Wednesday 13th June down from Juizhaijou – Simon

For those of you who have not shared in my fascination for the very impressive heights and “lowts” of the past few weeks then you have just one more day to endure my references to altitude for we are going to slide out the bottom of these great mountains of Central China in the next two days. Paradoxically the Tibetan Plateau is relatively flat on top with a few small hillocks poking into the cloud but today half way down to sea level we continue to meander through ever increasingly deep valleys and take our last switch back ascent. If you at home are finding it difficult to follow where we have been on the map, well you are not alone. We have three maps of Central China with us and they all have different roads and place names. Only the trunk roads and big cities seem to match. Paul and his brother Gerry have done this trip 3-4 times before and they get lost frequently even using GPS. We have no idea where we are most of the time and I shudder to think how we would get out of the country if Paul deserted us. At least Richard can read Mandarin but none of the maps with Roman letters are accurate. Apparently this a throw back to a time when the Republic purposefully kept maps vague in order to confuse invaders ( Russians I expect) . There may be good modern maps in Mandarin but we could not read them. As we leave our comfortable Sheraton Hotel in Juizhaijou we begin the second half of our descent.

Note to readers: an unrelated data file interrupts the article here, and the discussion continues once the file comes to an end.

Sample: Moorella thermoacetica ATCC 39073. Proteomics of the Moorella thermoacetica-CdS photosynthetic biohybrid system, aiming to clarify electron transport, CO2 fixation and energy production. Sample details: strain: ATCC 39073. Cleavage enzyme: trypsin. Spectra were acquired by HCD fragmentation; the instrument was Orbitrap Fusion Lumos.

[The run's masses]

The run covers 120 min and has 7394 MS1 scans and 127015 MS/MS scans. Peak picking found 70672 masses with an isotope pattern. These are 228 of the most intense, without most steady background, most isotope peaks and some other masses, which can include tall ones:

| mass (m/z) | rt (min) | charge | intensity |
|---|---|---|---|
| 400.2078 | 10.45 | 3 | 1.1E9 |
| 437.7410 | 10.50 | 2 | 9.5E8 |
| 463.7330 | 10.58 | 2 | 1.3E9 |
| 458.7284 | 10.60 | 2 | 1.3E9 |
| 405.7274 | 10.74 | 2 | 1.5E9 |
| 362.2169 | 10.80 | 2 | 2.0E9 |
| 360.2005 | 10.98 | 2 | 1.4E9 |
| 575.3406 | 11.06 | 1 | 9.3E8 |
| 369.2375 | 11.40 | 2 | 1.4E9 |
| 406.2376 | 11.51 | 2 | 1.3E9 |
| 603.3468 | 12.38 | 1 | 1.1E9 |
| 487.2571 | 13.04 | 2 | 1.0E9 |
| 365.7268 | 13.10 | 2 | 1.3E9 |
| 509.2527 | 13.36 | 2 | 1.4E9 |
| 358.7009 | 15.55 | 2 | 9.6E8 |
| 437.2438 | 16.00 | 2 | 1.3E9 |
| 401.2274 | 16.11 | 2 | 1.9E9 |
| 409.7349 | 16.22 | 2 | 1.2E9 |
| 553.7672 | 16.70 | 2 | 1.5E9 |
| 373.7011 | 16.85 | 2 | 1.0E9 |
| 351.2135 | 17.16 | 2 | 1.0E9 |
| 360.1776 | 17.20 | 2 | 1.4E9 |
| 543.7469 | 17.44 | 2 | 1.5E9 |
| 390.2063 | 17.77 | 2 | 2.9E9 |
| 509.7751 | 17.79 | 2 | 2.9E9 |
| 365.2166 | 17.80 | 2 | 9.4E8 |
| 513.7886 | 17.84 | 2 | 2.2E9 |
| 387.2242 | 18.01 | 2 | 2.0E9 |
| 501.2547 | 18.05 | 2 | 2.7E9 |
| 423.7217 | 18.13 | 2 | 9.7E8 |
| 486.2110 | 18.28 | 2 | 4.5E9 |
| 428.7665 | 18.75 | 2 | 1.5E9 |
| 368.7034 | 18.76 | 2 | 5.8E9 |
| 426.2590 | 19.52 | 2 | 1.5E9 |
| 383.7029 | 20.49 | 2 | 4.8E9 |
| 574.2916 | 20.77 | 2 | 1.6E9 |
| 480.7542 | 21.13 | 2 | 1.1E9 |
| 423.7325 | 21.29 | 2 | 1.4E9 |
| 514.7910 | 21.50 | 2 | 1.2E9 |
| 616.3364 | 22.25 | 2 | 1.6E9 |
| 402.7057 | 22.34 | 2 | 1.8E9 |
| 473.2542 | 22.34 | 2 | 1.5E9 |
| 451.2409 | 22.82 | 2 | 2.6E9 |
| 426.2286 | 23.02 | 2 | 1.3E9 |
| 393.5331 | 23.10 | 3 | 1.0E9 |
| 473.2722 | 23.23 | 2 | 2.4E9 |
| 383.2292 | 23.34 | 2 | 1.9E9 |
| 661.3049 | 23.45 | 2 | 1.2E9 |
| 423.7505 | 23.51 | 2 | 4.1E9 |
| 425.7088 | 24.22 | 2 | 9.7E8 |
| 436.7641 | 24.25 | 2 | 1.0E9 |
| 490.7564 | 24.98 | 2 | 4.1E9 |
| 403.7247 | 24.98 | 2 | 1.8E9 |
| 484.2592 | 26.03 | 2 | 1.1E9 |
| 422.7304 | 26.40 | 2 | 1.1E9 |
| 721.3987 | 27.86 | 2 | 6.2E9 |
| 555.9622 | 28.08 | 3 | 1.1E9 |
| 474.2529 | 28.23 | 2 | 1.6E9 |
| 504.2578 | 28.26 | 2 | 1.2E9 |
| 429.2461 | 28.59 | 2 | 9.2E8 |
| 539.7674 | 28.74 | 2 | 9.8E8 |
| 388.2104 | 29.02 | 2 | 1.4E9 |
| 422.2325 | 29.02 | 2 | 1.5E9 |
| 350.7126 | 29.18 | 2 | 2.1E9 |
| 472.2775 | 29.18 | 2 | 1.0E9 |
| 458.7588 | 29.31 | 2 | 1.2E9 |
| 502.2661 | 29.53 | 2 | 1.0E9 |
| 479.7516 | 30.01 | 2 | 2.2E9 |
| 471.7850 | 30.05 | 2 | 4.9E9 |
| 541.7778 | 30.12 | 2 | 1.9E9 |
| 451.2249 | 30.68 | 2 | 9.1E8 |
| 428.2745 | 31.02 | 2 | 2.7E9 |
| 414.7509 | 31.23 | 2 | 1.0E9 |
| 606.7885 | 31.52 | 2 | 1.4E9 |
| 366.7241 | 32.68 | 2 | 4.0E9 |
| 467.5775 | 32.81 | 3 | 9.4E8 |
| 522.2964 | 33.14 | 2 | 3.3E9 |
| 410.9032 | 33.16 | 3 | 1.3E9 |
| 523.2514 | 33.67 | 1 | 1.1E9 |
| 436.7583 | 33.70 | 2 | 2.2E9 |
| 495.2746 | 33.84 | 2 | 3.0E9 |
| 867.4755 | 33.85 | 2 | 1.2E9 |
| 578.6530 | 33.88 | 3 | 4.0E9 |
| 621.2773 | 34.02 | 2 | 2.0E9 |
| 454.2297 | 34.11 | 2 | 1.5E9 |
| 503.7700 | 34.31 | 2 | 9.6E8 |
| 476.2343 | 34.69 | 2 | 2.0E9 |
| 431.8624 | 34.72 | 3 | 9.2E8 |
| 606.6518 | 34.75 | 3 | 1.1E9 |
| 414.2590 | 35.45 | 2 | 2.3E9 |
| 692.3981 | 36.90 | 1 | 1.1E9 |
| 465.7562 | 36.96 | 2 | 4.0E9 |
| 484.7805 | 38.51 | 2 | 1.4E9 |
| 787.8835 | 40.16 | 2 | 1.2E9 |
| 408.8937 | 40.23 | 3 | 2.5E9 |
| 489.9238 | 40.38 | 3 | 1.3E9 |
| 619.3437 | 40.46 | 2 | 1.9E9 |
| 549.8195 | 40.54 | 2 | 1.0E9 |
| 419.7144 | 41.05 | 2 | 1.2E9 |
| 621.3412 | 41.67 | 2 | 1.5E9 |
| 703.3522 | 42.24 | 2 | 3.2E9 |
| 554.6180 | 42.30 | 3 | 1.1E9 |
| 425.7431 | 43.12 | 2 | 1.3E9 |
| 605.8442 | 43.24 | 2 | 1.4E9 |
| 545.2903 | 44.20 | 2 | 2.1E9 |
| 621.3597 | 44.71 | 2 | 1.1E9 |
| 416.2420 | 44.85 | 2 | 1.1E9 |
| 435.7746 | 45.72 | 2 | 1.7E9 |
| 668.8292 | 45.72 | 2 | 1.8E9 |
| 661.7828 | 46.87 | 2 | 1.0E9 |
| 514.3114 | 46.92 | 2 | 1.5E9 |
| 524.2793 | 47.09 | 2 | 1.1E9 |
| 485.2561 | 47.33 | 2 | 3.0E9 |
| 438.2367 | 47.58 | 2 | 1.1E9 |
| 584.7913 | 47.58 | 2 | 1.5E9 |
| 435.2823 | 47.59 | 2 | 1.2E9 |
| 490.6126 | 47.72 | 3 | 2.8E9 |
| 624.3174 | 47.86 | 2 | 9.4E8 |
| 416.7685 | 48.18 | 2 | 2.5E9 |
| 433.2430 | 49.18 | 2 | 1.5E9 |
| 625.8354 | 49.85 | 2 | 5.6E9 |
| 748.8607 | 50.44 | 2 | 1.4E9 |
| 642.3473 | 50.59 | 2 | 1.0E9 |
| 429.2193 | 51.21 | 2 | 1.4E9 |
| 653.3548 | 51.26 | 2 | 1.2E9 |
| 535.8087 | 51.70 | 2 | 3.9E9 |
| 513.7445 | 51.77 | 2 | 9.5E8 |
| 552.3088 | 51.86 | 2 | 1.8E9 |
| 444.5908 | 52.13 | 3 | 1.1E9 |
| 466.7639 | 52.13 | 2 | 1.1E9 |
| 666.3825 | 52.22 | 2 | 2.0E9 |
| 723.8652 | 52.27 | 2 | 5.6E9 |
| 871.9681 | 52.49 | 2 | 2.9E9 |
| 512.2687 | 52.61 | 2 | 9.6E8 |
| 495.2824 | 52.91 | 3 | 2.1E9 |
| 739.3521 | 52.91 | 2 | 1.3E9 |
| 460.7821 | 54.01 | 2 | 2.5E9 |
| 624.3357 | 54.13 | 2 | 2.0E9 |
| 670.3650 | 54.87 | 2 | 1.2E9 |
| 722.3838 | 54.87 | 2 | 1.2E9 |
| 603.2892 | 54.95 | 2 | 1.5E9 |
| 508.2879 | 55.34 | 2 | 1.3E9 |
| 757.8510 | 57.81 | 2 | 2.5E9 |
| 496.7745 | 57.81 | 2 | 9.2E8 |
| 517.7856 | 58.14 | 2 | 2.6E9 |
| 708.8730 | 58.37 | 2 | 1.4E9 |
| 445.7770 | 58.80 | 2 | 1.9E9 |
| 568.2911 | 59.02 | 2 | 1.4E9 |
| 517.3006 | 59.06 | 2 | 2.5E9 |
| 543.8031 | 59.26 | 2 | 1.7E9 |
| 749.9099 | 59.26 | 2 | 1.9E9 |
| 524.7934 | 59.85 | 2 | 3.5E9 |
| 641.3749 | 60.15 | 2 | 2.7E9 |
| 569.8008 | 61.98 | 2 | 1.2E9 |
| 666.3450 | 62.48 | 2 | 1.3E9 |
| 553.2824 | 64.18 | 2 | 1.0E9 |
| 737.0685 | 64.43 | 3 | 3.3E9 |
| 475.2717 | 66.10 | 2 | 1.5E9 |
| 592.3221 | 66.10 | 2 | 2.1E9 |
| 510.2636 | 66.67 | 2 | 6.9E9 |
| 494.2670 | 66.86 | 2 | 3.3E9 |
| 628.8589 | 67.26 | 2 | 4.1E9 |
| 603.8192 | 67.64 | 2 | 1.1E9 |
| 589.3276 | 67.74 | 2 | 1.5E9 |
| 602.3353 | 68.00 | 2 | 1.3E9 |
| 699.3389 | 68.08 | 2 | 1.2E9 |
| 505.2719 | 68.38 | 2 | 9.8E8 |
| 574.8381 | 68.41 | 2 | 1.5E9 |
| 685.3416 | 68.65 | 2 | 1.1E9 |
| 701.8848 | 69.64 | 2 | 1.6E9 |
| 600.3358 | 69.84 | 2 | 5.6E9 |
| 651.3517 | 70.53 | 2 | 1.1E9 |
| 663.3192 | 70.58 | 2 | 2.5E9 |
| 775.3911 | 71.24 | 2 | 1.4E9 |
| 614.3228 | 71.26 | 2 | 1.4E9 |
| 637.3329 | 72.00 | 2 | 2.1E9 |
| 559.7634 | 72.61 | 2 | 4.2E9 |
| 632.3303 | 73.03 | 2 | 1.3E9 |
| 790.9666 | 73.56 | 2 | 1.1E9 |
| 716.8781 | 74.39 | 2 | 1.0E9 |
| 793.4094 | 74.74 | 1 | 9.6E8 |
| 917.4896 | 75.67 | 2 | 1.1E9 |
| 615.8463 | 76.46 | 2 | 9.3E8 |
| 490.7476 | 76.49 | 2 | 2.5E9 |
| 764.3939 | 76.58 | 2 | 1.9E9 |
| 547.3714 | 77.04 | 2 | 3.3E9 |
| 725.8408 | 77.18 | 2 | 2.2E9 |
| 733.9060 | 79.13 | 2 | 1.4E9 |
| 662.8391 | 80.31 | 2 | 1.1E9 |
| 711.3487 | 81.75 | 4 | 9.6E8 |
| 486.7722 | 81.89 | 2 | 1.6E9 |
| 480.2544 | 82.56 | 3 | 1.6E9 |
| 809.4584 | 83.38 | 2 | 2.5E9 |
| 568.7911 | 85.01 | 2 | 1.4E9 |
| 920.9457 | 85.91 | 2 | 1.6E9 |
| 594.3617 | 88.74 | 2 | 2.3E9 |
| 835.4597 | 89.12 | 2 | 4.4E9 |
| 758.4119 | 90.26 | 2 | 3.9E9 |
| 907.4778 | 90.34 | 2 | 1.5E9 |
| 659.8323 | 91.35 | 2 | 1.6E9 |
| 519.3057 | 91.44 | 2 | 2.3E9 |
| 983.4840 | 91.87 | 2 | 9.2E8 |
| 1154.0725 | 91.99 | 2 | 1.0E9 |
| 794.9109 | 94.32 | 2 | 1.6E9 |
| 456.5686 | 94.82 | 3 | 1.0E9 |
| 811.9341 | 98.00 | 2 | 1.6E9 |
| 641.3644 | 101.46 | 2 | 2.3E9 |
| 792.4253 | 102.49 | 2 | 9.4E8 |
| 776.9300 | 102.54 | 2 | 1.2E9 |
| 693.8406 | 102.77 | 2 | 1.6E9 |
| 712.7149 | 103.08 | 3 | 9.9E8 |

This valley taking us down from Jaizhaijou is very alpine with lush grass and crashing torrents beside the road. Although there are no trout or salmon here in the rivers the locals clearly extract some other species of mountain fish from small fishing groins built into the river.

The river beds and drainage systems are constantly dredged and cleared to prevent inadvertent damming  which can easily result in flash flooding.

As we float downwards the mountains on either side seem to tower even higher above us

And the houses beside the road seem very well kept and relatively luxurious.


We have asked Paul to give us a route that takes us through the best of the passes and at a small fork in the road we turn south again and climb from about 1000 metres back up 3400 m.

John signals frantically to me to photograph to sign for Ka Zi from where all the craziest drivers originated no doubt.

The river in this valley has a series of gravel factories in its bed and the steep side interdigitate into each other with great green and blue folds

As we climb the roads seems to have been torn apart by frequent rockfalls

After a gear grinding hour we reach a beautiful summit with a mass of asalya and juniper trees.

Unfortunately the picnic area is a bit spoilt by a glitzy summit arch

As we tumble down the other side and in effect out of the high mountain ranges we experience a rocky switch back with a lot of off piste

no room for two then!!

As the valley flattens out we see signs of simple farming life with people drying grain and black sesame beside the road on their front porches

Paul finds our small hotel and after a shower we venture out for a meal.

All the best